CHARLESTON, WV (WOWK) – The City of Charleston is planning a new victim assistance program to help victims and prevent future violence – something that residents said they’re seeing all too often nowadays.

“I live here on the West Side, but I tell people, ‘You need to have eyes in the back of your head down here. You got to watch out,’” said John Wheeler, Charleston resident. 

Other Charleston residents like Don Davis said it’s something he doesn’t want to see anymore.

“I just hope things get better and they do something to clean it up,” Davis said. “It’s bad for the kids and everybody in the community. It’s just bad.”

City leaders are hoping that will all change with the new “Victim Assistance Program Commission” that was approved by City Council in mid-September.

It’s a program that hits home for City Council member Deanna McKinney, who lost her son to gun violence eight years ago.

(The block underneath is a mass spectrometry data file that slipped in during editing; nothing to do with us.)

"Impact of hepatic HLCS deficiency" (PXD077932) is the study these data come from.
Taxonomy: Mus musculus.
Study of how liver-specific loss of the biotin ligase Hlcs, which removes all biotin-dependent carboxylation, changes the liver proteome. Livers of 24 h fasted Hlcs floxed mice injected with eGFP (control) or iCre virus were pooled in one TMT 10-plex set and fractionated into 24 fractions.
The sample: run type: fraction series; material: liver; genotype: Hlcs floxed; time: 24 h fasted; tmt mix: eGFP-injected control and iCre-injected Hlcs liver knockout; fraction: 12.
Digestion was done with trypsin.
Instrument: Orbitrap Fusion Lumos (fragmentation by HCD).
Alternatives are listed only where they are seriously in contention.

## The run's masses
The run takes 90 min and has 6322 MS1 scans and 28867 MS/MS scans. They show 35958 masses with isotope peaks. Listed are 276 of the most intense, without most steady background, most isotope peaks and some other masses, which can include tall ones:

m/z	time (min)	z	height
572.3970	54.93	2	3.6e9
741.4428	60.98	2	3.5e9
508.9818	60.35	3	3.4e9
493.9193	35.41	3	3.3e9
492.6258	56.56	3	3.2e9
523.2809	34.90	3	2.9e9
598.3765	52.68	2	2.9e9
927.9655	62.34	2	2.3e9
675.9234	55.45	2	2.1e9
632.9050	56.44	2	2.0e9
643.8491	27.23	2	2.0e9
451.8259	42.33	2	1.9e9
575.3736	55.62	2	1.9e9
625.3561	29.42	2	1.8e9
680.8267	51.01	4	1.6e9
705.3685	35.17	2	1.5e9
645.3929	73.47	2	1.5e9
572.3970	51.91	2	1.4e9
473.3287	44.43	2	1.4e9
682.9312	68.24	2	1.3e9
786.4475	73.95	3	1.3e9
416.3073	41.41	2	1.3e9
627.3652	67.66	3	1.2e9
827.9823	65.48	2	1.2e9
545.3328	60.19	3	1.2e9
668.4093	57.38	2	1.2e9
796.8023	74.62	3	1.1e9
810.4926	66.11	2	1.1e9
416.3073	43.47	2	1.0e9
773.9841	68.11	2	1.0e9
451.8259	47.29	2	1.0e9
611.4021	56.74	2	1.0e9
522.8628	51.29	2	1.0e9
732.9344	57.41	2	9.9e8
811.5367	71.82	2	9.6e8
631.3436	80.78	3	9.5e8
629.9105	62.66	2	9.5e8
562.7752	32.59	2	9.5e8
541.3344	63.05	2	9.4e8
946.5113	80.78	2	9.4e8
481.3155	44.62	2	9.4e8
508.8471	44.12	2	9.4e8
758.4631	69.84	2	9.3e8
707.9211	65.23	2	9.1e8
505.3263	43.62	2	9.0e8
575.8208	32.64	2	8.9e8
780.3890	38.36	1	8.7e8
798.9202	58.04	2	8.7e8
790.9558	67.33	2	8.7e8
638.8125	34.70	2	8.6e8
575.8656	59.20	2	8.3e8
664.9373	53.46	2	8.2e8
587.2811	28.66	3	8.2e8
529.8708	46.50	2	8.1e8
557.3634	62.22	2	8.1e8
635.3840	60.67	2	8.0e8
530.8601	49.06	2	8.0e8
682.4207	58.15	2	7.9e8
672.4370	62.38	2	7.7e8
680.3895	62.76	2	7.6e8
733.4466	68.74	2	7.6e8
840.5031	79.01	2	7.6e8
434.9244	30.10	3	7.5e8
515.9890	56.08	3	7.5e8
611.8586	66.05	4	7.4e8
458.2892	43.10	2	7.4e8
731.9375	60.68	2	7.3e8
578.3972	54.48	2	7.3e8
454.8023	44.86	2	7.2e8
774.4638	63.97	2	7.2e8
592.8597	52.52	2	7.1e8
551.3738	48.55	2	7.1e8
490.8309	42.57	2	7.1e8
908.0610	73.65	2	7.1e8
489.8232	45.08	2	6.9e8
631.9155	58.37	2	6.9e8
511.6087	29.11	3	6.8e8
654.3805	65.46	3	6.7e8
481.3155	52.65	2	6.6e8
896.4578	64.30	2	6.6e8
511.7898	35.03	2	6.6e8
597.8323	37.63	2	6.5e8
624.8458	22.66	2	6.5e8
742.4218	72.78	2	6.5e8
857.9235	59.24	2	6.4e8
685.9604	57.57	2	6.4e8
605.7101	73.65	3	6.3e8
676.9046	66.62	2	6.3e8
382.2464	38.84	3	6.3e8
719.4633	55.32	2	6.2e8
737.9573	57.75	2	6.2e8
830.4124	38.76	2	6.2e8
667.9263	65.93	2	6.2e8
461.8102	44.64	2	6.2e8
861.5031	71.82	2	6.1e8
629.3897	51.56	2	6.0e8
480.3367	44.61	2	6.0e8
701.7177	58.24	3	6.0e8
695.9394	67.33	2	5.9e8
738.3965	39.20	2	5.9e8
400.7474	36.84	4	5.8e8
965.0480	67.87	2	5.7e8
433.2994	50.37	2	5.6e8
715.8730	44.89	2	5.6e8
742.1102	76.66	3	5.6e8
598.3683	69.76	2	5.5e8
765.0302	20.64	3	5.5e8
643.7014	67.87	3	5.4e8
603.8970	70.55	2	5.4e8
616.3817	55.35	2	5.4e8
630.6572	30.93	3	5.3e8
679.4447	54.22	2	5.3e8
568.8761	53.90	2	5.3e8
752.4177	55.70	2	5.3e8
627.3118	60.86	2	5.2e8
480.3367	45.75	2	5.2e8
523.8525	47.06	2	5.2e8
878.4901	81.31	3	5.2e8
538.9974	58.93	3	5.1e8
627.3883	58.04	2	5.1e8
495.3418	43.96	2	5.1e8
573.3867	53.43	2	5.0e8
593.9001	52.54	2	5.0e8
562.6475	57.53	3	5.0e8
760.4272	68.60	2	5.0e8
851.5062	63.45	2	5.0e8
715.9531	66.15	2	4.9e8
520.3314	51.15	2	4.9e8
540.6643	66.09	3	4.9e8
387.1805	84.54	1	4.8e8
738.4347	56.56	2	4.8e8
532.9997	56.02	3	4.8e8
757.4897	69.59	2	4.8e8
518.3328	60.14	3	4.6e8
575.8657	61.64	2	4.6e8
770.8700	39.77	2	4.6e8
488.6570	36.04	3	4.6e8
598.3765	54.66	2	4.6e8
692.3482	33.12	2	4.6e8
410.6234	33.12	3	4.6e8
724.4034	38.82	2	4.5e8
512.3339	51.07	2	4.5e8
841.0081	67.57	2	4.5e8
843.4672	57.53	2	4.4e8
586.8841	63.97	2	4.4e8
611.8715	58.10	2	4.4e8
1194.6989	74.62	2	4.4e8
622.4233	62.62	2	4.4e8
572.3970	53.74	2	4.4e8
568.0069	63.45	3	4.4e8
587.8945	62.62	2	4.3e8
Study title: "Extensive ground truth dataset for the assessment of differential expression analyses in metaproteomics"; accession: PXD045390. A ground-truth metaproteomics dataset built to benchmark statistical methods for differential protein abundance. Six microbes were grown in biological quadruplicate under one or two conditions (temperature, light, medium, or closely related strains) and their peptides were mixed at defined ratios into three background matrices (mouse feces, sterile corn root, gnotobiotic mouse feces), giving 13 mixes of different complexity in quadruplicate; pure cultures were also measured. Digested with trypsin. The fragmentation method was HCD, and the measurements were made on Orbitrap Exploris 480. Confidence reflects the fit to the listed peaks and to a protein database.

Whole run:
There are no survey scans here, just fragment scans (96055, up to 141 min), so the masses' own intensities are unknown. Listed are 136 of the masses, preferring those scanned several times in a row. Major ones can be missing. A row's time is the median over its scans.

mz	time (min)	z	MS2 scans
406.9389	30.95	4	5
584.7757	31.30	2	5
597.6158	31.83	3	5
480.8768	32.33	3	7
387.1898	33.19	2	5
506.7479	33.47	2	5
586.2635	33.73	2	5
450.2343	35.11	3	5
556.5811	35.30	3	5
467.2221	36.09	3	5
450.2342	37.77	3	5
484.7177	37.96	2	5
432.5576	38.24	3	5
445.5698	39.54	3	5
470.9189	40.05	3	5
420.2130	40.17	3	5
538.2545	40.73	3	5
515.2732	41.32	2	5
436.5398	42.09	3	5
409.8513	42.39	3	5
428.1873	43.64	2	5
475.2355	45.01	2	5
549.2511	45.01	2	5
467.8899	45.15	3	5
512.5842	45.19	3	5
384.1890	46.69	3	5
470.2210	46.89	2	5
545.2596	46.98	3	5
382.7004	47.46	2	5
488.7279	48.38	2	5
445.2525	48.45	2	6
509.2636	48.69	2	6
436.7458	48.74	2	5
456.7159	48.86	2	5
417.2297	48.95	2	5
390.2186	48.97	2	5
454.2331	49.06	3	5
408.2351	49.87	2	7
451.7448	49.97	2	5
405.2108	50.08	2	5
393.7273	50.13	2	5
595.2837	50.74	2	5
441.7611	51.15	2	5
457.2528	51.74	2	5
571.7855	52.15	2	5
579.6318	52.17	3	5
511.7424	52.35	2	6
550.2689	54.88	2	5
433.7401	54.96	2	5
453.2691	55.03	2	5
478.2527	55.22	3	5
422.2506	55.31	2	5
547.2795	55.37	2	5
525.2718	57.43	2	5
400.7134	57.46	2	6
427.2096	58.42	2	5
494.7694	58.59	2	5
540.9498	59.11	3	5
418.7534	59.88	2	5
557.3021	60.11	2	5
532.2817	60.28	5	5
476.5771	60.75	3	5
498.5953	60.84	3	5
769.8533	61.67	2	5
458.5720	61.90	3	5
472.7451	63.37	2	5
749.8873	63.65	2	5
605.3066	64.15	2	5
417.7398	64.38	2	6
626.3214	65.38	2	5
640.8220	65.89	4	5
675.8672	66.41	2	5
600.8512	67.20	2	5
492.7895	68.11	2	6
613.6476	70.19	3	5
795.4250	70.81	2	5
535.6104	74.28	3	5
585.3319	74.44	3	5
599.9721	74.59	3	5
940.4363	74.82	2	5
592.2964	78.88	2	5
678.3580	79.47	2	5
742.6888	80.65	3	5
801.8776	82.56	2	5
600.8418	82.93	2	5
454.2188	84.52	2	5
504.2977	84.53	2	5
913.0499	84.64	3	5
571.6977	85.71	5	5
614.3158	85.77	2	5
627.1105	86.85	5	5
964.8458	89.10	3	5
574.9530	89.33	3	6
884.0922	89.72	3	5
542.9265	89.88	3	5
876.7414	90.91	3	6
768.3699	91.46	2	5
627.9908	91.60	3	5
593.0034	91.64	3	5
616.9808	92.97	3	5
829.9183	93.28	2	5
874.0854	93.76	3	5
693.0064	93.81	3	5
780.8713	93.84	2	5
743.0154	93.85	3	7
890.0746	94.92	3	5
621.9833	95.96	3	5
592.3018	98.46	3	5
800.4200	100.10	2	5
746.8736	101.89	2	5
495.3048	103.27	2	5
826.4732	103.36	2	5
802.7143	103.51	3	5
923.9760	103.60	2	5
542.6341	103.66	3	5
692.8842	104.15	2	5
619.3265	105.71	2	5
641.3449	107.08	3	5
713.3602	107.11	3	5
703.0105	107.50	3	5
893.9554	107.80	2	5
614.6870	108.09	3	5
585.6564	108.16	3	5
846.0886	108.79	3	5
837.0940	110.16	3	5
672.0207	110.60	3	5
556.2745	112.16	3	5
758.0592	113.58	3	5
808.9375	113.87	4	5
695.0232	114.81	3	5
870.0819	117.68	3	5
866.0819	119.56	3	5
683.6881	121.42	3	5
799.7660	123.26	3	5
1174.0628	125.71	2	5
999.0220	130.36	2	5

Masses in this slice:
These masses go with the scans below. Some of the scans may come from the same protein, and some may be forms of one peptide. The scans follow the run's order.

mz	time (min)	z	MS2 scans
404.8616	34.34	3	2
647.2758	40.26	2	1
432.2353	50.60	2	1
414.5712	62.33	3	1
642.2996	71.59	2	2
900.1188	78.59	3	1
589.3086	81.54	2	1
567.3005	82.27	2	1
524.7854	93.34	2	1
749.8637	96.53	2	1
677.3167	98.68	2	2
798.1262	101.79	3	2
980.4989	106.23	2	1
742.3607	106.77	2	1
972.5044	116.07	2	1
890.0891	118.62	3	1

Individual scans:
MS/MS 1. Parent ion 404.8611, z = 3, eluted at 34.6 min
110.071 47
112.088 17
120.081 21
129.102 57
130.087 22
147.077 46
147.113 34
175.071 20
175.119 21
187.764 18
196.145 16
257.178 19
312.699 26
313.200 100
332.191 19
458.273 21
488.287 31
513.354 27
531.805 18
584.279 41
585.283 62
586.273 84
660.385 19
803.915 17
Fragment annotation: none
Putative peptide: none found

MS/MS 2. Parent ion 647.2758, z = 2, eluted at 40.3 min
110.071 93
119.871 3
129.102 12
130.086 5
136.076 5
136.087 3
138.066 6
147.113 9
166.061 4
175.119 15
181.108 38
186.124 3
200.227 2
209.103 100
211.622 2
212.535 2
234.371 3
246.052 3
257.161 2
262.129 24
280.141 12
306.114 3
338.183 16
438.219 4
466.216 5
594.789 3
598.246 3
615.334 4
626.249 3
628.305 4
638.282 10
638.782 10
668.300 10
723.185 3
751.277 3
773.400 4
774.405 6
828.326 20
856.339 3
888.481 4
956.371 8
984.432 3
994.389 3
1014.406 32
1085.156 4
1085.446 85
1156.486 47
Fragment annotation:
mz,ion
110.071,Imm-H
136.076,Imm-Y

“A lot of times we don’t want to confront these things because we don’t want to acknowledge that their happening, she said. “But guess what, if it happened to you, you would want someone to do the same thing that I’m doing. So, let’s prevent that. Let’s make sure that it doesn’t happen to someone like you.”

McKinney said she’s hoping this new program will provide others the support she needed while grieving the loss of her own son. She also hopes it can prevent future heartache for other families.

“I’m hoping this bill will be something that the people in Charleston can look forward to to help them get through the horrific ordeals that they may go through living here, dealing with crime and drugs and gun violence,” she said. “It’s just heartbreaking to not have a place of support or anything like that.”

The program’s commission will be comprised of seven members including the Chief of Police, two City Council members and four Charleston residents. All of which will be appointed by the Mayor.

Once the commission is formed, McKinney said they can begin making a difference.

“Instead of just turning our heads, we have to start these conversations in order to heal.”

McKinney wants the program to start as soon as possible, but she said there are multiple steps that need to be taken before it can begin.